PDA

View Full Version : law internet radio


BLOB84
19th December 2006, 12:53
hi i created the shoutcast radio,
i have the orginal cds
can i play them?
i live in italy.
if i bought the original cds, i think i don't have to pay nothing else.

Nick@ss
19th December 2006, 15:01
you may own the cd's but you do not have the rights to broadcast them,

you need to check your country's local laws regarding licensing.

DJ_Mixza
21st December 2006, 01:24
lol K What?

How does that work then? Isnt that like implying if you wanted to play a Puff daddy CD over shoutcast that you would have to call Bad boy records and get Puff or his manager to give a thumbs up??

Greg_E
21st December 2006, 01:49
Originally posted by DJ_Mixza
lol K What?

How does that work then? Isnt that like implying if you wanted to play a Puff daddy CD over shoutcast that you would have to call Bad boy records and get Puff or his manager to give a thumbs up??

In a word, Yes.(if you want to be legal)

Nick@ss
21st December 2006, 06:29
or pay the licensing agencies that will pay puff daddy the money hes owed for you broadcasting his music.

its called royalties.

DJ_Mixza
21st December 2006, 21:45
Really? So every radio station that i ever hear "if there lejet" online or on FM radio is paying like trillions of dollers (or however much it is) to the artist or licensing agencies just to play like puff daddy songs or other big artist's songs on their station?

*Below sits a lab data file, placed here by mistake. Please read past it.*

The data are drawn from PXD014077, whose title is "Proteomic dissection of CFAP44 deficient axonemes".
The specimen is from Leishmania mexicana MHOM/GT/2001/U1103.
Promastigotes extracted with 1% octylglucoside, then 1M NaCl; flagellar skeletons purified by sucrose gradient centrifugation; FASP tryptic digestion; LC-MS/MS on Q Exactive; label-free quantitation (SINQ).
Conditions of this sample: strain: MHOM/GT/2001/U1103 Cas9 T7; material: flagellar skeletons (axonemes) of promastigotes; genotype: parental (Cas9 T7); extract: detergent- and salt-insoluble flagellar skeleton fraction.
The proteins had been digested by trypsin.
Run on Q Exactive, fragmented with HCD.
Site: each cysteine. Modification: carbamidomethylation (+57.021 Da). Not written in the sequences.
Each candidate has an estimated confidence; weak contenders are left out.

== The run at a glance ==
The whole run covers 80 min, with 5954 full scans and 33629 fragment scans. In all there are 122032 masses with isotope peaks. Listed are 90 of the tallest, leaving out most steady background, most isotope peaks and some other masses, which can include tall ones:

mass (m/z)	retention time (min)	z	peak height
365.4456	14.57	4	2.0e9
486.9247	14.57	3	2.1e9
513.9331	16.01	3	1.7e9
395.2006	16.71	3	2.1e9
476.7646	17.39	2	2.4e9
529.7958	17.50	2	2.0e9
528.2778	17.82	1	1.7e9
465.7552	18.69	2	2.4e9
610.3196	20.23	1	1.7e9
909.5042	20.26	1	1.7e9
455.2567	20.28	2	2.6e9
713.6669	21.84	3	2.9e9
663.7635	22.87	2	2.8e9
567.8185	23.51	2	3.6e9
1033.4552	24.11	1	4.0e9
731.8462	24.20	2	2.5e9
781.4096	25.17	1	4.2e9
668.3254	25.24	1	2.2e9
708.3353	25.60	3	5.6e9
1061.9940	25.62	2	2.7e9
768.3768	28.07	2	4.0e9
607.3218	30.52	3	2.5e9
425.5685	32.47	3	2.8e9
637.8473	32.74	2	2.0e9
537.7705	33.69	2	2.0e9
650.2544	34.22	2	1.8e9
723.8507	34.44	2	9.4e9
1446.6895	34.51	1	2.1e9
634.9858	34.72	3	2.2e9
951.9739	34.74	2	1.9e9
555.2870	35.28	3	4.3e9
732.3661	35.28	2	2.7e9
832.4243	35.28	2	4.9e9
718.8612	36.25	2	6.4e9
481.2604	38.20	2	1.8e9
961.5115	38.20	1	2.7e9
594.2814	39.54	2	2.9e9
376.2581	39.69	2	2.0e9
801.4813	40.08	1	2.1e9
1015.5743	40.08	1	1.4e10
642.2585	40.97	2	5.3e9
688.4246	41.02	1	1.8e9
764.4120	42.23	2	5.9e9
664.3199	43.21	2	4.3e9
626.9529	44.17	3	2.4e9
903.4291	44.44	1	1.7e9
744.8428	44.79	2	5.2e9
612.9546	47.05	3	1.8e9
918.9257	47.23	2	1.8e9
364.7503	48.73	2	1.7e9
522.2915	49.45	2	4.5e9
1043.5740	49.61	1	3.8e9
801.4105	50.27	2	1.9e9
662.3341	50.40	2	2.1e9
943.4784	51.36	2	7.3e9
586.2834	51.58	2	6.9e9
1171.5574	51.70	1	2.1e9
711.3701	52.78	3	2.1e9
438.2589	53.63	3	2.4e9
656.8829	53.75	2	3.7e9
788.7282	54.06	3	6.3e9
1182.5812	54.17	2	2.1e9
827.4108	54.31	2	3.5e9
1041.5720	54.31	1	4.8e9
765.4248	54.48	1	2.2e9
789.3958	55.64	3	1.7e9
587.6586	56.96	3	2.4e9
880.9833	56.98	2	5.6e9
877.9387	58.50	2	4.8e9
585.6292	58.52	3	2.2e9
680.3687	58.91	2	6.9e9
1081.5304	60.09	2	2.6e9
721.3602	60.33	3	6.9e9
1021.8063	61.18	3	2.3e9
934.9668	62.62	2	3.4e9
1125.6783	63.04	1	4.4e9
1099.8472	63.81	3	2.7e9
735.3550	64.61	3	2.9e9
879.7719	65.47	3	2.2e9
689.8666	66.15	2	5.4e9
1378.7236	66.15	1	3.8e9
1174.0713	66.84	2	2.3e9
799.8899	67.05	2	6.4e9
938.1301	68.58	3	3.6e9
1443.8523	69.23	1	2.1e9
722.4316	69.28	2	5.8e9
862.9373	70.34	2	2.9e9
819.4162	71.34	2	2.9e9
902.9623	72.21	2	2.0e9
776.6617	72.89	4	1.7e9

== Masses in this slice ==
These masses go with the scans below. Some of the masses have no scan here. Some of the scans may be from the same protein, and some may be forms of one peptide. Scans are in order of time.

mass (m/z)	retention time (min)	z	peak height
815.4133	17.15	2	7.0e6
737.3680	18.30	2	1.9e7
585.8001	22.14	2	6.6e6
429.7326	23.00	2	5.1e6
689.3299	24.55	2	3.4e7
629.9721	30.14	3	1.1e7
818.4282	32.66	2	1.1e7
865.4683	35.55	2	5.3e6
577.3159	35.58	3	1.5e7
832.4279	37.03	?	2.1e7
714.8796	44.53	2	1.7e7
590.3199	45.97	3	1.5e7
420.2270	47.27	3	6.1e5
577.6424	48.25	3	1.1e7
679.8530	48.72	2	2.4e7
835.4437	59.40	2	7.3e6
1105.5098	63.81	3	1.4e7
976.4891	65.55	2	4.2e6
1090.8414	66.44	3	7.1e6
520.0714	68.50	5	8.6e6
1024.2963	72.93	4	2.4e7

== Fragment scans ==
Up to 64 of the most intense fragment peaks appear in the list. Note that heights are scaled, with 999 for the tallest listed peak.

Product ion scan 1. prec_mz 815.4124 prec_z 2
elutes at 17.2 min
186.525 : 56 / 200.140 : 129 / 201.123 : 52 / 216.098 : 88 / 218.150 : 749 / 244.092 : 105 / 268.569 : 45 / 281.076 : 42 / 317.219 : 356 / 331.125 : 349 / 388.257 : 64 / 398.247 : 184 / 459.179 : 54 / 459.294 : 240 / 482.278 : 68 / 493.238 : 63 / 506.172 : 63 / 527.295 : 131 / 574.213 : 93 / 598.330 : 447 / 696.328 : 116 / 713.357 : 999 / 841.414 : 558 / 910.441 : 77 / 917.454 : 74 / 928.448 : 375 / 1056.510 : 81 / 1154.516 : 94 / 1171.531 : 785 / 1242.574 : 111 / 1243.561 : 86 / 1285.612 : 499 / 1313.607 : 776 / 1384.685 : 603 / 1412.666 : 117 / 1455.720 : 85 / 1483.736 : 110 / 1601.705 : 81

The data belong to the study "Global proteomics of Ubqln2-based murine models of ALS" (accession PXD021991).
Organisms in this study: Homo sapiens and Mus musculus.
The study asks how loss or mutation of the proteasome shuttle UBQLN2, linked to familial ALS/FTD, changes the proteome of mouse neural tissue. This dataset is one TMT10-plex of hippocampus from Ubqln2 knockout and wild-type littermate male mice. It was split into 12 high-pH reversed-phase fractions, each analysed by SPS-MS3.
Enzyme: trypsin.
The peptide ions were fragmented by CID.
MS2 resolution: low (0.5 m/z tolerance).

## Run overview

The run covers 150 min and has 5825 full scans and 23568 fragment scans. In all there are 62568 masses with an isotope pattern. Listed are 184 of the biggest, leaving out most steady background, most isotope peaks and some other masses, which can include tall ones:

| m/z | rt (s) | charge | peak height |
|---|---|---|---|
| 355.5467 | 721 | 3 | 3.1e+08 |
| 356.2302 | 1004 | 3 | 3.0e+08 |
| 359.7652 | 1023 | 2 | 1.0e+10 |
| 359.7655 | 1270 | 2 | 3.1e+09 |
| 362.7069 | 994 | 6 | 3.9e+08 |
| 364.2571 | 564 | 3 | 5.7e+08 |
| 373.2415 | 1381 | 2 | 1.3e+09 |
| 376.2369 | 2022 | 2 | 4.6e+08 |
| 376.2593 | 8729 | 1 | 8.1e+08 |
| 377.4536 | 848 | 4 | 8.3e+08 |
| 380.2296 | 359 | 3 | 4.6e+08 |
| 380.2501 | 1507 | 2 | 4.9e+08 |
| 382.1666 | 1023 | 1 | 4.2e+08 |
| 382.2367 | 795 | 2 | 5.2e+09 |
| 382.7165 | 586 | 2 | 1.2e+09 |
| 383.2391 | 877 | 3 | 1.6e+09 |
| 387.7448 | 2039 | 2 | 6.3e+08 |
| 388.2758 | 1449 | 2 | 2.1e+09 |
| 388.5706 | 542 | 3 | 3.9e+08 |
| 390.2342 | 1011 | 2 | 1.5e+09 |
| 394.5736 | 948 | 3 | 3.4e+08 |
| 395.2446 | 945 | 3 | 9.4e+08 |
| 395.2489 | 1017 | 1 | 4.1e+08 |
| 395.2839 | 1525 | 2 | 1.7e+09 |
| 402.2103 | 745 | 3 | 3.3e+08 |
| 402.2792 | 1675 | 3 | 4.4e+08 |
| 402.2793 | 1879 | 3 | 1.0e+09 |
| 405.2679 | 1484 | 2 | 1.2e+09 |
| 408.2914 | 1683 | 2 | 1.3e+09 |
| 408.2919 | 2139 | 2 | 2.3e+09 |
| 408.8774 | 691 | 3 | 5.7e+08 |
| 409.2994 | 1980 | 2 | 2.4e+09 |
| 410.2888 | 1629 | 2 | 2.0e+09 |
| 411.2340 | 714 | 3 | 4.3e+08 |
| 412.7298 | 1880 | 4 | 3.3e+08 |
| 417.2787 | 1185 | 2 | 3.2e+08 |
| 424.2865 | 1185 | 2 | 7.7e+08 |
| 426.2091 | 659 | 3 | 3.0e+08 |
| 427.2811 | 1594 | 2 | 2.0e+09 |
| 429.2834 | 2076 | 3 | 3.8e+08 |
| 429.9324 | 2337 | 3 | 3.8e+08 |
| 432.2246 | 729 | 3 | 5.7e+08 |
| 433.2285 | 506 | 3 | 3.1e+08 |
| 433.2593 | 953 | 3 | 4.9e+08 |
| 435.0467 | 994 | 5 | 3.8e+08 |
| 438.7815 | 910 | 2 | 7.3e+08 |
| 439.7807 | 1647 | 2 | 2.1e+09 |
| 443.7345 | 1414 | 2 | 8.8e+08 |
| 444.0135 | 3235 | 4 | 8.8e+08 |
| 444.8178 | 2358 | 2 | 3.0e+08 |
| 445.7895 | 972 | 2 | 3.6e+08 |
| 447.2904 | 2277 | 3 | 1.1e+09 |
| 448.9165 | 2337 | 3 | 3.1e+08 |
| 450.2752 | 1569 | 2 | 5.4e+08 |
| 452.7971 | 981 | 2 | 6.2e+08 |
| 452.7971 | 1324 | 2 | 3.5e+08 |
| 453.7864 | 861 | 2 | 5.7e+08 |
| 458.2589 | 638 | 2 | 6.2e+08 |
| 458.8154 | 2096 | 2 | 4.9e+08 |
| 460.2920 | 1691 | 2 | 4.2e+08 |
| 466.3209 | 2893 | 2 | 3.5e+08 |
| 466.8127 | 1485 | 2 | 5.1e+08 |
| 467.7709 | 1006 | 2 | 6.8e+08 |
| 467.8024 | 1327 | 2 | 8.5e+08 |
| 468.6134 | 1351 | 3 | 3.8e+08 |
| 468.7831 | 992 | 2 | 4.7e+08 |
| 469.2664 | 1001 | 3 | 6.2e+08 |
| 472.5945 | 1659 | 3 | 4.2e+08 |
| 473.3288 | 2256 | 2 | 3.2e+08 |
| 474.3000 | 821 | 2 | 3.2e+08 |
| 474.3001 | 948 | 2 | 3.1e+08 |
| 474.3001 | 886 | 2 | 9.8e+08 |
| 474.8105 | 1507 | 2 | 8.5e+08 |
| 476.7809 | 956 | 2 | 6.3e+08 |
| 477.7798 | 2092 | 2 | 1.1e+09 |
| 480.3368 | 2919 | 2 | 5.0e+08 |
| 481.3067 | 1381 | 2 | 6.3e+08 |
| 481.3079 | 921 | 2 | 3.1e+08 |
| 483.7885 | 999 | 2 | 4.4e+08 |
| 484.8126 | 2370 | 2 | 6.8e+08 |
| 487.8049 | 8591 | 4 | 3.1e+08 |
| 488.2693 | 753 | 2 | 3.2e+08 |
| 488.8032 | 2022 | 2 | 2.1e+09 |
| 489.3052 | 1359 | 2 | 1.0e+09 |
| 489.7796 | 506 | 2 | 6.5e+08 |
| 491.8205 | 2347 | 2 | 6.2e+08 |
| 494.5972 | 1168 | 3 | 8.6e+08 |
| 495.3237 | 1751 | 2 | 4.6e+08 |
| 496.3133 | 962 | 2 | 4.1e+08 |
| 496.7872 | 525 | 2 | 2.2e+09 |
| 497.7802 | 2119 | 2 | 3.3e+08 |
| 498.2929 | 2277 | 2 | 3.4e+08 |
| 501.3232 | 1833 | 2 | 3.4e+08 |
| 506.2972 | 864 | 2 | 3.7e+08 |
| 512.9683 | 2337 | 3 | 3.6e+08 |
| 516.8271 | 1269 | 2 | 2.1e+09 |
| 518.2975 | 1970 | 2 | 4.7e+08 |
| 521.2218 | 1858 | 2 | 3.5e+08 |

Nick@ss
21st December 2006, 21:57
yep,,,

but remember not everyone is legal...

i wouldnt even like to imagine what percentage is legal opposed to what isnt,,

Greg_E
21st December 2006, 22:32
Every single licensed FM station in the USA pays all the royalties that are needed for their type of station. If they don't they get fined and possibly shut down!

As far as the percentage of streaming payers to illegals, in a recent post I said half, but I bet the illegals are closer to 90%.

Nonprofit, noncommercial, and educational stations can get pretty decent rates, about $1000 a year for blanket coverage with minimal reporting.

In the USA you need to pay the following or netgotiate a license with each and every artist, record company, and copyright association.

BMI
ASCAP
SESAC
RIAA (through Sound Exchange)